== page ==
• Must not be issued by an issuer currently in bankruptcy proceedings (section 6.2.1). I guess in some countries a bankrupt company can still be traded; I am pretty sure in the USA bankrupt companies are delisted.

So I guess the NASDAQ US Benchmark Index (NQUSB) has stocks that are eligible to be in the NASDAQ Global indexes and trade on US exchanges.

The NASDAQ US Broad Dividend Achievers Index (DAA) is comprised of US accepted securities with at least ten consecutive years of increasing annual regular dividend payments. Index eligibility is limited to specific security types only. The security types eligible for the Index include common stocks, limited partnership interests, shares or units of beneficial interest and shares of limited liability companies.

To be eligible for inclusion in the Index a security must meet the following criteria:
– be included in the NASDAQ US Benchmark Index (NQUSB) except for limited partnerships;
– limited partnerships must be listed on the Nasdaq Stock Market® (Nasdaq®), the New York Stock Exchange, NYSE American, or the CBOE Exchange;
– have a minimum three-month average daily dollar trading volume of $1 million;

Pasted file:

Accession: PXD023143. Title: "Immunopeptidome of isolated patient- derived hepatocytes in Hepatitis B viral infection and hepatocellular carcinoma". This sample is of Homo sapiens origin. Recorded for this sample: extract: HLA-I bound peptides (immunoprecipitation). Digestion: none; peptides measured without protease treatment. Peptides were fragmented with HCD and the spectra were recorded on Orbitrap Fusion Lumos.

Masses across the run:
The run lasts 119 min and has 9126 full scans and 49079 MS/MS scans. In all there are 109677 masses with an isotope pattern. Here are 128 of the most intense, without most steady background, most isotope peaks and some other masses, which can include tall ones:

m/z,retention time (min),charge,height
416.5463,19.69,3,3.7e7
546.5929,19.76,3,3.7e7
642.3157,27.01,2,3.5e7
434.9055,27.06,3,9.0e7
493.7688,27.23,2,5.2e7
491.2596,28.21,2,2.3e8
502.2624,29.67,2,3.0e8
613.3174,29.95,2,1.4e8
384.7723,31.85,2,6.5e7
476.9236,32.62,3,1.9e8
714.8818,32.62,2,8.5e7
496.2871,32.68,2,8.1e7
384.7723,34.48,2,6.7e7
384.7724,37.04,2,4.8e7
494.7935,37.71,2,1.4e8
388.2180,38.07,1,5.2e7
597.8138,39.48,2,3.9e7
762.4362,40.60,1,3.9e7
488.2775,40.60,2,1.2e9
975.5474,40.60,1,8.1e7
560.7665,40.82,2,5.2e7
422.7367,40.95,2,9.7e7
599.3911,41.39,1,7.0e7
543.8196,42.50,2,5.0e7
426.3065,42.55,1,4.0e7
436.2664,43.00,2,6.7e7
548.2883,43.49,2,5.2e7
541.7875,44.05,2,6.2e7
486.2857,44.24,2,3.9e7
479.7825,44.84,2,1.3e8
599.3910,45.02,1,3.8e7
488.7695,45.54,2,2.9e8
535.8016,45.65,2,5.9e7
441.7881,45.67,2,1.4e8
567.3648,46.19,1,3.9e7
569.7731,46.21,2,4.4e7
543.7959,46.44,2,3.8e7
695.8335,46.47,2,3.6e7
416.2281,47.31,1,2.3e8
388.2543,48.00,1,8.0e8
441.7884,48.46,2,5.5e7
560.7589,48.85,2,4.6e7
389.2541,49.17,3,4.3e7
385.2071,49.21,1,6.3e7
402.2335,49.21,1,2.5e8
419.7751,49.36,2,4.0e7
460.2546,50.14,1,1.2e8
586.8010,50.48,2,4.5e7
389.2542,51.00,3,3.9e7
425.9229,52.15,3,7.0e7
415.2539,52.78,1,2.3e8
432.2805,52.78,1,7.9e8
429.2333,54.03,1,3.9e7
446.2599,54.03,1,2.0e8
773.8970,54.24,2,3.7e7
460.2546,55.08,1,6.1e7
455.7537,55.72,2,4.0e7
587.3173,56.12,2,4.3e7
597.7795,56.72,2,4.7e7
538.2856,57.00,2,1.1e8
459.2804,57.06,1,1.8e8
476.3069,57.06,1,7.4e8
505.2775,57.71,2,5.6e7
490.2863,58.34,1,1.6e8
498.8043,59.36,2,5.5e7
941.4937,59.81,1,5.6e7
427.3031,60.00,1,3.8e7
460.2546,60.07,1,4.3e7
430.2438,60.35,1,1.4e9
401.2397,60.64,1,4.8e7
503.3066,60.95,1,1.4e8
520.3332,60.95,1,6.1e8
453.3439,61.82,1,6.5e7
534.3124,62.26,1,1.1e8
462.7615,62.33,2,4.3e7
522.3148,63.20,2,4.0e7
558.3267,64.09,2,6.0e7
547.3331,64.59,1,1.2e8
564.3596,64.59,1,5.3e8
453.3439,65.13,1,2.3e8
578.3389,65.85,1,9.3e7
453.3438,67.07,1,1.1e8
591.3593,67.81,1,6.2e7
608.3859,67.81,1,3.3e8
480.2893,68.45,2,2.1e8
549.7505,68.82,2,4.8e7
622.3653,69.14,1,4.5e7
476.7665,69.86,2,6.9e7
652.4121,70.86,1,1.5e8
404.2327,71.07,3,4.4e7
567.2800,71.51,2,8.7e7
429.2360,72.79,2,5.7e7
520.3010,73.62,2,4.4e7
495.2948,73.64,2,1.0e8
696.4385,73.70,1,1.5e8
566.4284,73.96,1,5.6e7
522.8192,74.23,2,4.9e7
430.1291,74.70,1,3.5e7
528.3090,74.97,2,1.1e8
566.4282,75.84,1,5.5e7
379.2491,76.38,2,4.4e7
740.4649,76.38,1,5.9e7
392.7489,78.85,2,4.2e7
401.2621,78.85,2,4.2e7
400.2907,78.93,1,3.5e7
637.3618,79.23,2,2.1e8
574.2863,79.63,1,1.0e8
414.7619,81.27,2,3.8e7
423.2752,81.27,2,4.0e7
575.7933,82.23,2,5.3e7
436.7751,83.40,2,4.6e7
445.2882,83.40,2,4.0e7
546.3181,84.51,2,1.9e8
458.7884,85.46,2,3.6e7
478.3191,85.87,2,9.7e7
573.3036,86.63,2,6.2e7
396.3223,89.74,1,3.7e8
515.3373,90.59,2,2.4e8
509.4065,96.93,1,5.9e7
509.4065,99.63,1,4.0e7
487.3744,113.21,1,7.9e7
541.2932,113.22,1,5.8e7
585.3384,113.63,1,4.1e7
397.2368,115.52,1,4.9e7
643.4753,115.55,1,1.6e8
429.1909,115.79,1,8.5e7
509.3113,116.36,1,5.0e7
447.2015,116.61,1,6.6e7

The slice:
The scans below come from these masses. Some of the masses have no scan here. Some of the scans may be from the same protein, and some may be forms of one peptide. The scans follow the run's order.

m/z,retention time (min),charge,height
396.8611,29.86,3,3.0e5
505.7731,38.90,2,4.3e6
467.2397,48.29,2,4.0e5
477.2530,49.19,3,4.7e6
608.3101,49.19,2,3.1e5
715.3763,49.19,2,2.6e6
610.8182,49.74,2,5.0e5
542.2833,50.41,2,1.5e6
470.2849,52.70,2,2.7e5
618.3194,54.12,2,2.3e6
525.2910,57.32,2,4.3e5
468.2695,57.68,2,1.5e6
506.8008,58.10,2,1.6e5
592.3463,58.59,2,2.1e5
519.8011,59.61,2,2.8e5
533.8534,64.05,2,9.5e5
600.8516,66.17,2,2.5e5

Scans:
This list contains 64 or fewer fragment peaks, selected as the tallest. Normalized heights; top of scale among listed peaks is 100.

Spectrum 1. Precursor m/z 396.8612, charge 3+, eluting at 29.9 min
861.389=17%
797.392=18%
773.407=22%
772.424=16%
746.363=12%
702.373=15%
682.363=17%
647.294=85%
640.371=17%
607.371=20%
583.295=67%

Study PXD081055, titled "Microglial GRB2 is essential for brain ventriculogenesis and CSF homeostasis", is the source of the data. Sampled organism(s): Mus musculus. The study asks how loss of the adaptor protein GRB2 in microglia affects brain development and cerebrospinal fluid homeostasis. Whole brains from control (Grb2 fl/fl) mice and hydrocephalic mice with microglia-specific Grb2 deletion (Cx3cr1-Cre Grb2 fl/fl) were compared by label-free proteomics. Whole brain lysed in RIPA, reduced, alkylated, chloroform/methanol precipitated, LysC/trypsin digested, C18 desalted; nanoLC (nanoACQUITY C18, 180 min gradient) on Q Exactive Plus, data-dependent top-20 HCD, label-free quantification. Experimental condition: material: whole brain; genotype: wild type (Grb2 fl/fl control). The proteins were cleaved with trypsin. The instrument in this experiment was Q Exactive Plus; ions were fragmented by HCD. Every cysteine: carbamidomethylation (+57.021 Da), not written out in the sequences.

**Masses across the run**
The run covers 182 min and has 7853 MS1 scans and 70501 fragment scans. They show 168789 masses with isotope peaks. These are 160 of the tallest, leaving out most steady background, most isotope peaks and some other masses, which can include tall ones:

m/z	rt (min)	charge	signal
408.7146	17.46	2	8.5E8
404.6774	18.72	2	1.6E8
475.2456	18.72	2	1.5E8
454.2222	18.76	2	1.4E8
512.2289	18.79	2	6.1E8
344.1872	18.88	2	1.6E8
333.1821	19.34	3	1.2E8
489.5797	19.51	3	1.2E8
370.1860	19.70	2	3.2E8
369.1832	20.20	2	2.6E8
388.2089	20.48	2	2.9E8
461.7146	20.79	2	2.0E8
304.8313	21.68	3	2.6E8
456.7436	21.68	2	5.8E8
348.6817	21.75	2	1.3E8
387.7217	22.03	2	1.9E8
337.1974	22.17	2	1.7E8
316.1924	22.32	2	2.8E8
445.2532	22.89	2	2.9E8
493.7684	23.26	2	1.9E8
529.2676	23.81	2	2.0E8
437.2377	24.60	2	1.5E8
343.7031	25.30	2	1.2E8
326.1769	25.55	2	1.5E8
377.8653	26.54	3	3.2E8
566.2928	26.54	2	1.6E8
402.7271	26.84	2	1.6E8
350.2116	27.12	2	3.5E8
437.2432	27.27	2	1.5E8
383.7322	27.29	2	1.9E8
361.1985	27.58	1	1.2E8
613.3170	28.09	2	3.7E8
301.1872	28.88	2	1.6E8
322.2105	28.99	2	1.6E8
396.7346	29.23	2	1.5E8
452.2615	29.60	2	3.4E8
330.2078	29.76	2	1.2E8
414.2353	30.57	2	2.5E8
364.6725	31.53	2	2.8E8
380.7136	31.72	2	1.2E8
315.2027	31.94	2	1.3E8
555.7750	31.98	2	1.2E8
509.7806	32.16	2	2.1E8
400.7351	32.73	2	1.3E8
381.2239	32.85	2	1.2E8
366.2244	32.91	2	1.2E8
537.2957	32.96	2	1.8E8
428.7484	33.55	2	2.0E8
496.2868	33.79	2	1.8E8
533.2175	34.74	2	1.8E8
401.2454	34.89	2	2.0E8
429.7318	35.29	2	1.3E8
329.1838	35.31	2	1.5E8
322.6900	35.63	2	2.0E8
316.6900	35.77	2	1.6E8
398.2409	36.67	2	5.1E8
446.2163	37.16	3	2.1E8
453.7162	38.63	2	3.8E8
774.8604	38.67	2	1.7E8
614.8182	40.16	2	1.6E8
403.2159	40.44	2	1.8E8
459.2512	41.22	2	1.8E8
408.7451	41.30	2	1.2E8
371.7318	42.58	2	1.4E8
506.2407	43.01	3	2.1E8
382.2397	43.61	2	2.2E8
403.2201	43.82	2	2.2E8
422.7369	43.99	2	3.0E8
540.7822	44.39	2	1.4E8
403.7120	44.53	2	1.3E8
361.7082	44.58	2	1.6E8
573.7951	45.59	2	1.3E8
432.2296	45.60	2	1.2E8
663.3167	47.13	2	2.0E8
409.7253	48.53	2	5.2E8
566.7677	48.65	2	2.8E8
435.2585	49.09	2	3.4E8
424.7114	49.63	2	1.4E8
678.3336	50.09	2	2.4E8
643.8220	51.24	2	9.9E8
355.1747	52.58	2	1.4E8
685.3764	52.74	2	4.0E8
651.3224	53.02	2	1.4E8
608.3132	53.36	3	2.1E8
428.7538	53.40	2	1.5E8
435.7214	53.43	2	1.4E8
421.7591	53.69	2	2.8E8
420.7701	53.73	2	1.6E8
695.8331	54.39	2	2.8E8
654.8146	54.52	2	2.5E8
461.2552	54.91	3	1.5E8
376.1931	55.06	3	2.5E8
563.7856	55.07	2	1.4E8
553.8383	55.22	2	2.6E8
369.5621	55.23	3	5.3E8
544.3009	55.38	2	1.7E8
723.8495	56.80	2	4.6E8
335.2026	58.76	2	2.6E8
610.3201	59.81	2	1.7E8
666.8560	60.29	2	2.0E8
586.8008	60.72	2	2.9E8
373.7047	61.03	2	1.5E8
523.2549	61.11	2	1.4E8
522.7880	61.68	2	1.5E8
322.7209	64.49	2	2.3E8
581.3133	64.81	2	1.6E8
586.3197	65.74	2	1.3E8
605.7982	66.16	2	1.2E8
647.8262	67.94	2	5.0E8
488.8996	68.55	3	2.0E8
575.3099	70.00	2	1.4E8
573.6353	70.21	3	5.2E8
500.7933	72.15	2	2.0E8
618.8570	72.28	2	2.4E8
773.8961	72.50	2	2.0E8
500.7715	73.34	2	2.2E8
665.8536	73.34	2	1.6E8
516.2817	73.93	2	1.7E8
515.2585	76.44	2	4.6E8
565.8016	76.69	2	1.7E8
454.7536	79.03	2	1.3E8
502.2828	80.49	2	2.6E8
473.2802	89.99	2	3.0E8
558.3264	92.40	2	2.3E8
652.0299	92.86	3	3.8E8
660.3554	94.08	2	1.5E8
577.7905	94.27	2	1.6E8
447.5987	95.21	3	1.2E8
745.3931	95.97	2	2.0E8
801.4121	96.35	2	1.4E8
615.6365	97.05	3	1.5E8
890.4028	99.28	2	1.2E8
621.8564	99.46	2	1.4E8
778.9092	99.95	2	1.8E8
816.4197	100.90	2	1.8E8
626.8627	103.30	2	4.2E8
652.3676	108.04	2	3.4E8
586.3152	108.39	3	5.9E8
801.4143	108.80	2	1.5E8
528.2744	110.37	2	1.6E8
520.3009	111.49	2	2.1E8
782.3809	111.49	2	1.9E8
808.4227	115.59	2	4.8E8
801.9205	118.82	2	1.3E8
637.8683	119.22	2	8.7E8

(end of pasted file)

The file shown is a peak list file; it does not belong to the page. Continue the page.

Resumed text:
– have at least ten consecutive years of increasing annual regular dividends based on ex-date;
– one security per issuer is permitted. If an issuer has multiple securities, the security with the highest three-month average daily dollar trading volume will be selected for possible inclusion into the Index;
– may not have entered into a definitive agreement or other arrangement which would likely result in the security no longer being Index eligible; and
– may not be issued by an issuer currently in bankruptcy proceedings.

The NASDAQ US Dividend Achievers Select Index (DVG) is comprised of a select group of securities with at least ten consecutive years of increasing annual regular dividend payments. DVG only includes common stocks.

To be eligible for inclusion in the Index a security must meet the following criteria:
– be included in the NASDAQ US Broad Dividend Achievers Index (DAA) excluding limited partnerships and REITs; and
– additional proprietary eligibility are applied.